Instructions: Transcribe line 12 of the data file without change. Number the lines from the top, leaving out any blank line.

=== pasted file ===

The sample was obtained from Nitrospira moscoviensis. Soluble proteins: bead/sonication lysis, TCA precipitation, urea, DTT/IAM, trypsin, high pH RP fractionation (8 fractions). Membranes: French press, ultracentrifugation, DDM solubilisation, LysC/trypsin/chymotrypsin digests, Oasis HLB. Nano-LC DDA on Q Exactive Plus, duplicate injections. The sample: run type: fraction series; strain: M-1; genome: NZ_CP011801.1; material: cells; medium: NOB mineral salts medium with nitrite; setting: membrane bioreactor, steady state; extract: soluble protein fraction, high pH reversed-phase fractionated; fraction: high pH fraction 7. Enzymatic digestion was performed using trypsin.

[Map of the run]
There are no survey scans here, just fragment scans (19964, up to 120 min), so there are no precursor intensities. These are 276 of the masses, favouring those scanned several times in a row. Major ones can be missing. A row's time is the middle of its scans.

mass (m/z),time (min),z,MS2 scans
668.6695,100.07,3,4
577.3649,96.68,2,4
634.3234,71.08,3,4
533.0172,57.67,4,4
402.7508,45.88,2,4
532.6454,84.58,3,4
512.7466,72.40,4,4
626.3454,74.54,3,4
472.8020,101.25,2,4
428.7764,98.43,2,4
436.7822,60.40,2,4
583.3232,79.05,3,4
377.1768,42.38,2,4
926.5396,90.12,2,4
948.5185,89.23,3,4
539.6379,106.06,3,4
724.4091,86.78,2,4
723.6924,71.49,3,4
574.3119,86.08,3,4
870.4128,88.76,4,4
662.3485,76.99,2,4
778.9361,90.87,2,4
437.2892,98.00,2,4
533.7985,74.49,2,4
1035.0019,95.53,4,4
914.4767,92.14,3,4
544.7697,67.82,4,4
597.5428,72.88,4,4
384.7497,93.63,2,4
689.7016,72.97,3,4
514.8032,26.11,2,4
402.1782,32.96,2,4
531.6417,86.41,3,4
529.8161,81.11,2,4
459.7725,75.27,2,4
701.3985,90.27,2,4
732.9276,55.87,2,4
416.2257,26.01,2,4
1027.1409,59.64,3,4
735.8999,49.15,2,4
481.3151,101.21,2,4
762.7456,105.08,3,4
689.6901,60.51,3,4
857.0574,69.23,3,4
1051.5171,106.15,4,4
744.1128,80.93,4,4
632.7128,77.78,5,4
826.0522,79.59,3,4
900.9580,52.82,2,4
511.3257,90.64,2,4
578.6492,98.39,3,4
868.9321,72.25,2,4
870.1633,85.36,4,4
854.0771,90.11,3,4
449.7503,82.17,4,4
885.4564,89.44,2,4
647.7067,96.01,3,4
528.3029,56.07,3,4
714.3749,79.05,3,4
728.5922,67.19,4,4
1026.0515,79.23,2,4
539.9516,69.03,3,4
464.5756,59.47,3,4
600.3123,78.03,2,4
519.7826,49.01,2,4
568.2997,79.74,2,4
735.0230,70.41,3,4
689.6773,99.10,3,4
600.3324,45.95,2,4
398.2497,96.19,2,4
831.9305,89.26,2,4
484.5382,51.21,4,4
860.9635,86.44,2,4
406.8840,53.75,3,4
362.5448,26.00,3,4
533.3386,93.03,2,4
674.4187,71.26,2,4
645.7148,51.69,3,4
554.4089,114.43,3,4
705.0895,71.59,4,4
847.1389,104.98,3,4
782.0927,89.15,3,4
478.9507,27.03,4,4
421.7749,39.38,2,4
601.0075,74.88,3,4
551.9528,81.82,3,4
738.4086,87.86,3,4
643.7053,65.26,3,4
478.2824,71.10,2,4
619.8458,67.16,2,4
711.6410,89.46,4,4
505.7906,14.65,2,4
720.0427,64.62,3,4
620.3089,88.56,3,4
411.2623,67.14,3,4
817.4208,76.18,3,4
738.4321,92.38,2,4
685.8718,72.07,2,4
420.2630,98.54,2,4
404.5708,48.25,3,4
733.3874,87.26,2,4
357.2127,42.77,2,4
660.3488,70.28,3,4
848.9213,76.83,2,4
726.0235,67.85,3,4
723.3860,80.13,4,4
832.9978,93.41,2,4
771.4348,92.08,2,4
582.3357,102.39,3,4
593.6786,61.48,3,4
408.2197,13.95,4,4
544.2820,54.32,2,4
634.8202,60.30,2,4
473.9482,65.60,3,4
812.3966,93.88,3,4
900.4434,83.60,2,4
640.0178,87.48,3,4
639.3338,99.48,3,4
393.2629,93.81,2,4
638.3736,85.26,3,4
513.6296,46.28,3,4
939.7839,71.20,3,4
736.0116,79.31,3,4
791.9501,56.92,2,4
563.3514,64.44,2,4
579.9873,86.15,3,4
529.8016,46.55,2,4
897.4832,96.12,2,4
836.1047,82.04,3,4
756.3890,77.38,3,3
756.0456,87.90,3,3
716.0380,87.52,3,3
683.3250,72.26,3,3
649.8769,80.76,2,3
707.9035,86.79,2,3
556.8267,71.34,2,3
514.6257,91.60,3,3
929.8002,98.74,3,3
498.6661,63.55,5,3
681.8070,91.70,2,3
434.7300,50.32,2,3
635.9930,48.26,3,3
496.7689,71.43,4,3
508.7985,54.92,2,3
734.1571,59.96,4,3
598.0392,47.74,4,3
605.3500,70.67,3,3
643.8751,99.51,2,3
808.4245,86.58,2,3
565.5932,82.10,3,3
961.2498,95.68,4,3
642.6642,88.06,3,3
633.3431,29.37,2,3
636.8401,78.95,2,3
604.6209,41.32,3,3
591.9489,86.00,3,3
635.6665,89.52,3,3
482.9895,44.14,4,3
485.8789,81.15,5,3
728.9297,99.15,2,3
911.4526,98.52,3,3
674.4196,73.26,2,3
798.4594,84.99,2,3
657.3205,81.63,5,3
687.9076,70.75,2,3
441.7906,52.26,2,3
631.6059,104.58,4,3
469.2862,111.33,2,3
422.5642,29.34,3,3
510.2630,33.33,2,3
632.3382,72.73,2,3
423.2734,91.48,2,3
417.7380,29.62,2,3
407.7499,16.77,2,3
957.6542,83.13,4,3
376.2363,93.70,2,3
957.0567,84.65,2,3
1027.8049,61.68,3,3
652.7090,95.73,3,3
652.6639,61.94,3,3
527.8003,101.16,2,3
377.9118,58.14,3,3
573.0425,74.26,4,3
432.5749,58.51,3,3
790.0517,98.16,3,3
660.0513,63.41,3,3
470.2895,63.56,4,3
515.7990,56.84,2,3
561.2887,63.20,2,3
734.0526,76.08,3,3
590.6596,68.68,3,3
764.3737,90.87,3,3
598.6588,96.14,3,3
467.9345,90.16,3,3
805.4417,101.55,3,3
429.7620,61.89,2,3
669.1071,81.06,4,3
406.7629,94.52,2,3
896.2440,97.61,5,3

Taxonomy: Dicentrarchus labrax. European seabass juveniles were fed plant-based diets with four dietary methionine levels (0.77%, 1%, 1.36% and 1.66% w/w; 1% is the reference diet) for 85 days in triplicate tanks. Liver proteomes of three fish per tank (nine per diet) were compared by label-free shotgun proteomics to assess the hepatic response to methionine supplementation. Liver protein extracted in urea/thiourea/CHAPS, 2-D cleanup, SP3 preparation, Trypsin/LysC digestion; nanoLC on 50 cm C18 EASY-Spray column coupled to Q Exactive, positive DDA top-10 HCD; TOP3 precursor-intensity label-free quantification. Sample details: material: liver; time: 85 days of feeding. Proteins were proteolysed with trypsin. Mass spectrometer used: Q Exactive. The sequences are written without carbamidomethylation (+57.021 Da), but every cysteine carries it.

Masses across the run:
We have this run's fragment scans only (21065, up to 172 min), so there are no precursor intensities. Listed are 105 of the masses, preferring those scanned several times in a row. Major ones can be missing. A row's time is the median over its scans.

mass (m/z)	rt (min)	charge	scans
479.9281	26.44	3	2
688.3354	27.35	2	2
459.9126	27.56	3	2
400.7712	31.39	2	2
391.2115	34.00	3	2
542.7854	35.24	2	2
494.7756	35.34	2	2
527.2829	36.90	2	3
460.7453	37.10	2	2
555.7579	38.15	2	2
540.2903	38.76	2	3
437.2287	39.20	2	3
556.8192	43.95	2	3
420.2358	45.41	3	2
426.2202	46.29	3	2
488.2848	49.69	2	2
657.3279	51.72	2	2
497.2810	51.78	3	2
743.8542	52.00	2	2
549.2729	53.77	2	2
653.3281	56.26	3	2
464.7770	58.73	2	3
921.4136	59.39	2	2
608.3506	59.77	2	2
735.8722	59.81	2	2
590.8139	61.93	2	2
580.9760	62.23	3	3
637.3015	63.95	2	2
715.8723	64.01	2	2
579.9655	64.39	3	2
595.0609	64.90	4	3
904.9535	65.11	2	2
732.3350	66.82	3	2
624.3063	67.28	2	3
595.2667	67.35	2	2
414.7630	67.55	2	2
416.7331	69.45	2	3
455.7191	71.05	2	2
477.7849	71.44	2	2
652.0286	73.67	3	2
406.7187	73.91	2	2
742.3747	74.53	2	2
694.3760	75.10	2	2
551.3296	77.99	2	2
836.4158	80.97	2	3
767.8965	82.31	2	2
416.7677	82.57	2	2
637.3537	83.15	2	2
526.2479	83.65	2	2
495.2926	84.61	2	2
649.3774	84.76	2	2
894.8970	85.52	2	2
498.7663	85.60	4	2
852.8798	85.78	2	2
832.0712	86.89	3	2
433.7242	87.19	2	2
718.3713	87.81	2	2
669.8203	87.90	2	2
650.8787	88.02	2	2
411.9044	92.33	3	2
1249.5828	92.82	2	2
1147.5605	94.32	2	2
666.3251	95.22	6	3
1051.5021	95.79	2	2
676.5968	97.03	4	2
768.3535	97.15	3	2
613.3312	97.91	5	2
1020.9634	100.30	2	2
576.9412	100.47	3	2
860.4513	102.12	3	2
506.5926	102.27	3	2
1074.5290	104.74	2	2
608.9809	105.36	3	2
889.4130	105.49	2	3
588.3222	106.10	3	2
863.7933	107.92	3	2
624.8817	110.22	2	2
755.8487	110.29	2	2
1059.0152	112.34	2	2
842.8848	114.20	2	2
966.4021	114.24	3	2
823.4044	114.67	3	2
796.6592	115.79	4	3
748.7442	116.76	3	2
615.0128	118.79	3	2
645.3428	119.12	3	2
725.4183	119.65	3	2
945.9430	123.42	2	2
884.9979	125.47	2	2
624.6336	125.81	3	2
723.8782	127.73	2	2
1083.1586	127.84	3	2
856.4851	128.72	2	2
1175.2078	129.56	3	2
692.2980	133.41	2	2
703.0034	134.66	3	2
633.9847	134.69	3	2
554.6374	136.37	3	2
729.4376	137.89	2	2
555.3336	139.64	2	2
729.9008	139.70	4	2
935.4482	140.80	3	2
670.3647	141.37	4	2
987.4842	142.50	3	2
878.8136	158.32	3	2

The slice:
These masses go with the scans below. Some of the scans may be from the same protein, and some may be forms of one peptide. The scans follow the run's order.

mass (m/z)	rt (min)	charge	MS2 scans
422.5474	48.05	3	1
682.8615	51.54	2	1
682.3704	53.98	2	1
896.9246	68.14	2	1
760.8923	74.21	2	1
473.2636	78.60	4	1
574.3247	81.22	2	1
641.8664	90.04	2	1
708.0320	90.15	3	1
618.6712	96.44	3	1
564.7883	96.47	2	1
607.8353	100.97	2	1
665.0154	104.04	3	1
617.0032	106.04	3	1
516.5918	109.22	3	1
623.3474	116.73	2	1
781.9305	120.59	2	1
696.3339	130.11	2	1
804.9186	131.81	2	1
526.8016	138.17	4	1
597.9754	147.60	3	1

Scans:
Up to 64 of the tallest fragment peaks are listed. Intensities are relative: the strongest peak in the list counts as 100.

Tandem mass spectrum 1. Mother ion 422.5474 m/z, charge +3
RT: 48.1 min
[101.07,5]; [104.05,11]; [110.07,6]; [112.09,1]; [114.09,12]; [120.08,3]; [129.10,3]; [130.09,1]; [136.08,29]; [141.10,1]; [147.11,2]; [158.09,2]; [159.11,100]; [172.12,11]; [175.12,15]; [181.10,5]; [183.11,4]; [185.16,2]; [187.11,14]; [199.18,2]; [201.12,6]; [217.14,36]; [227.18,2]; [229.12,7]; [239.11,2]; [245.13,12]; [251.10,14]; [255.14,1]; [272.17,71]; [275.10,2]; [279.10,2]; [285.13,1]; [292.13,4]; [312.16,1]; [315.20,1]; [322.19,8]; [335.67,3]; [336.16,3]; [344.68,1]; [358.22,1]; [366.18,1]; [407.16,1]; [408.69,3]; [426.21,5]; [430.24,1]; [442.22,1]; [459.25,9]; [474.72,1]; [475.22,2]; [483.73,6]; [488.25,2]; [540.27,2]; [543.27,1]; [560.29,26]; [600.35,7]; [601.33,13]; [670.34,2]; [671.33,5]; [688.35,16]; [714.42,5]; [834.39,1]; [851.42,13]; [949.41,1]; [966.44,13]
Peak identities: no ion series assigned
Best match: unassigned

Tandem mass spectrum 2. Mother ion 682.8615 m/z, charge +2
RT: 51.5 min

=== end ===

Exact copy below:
626.3454,74.54,3,4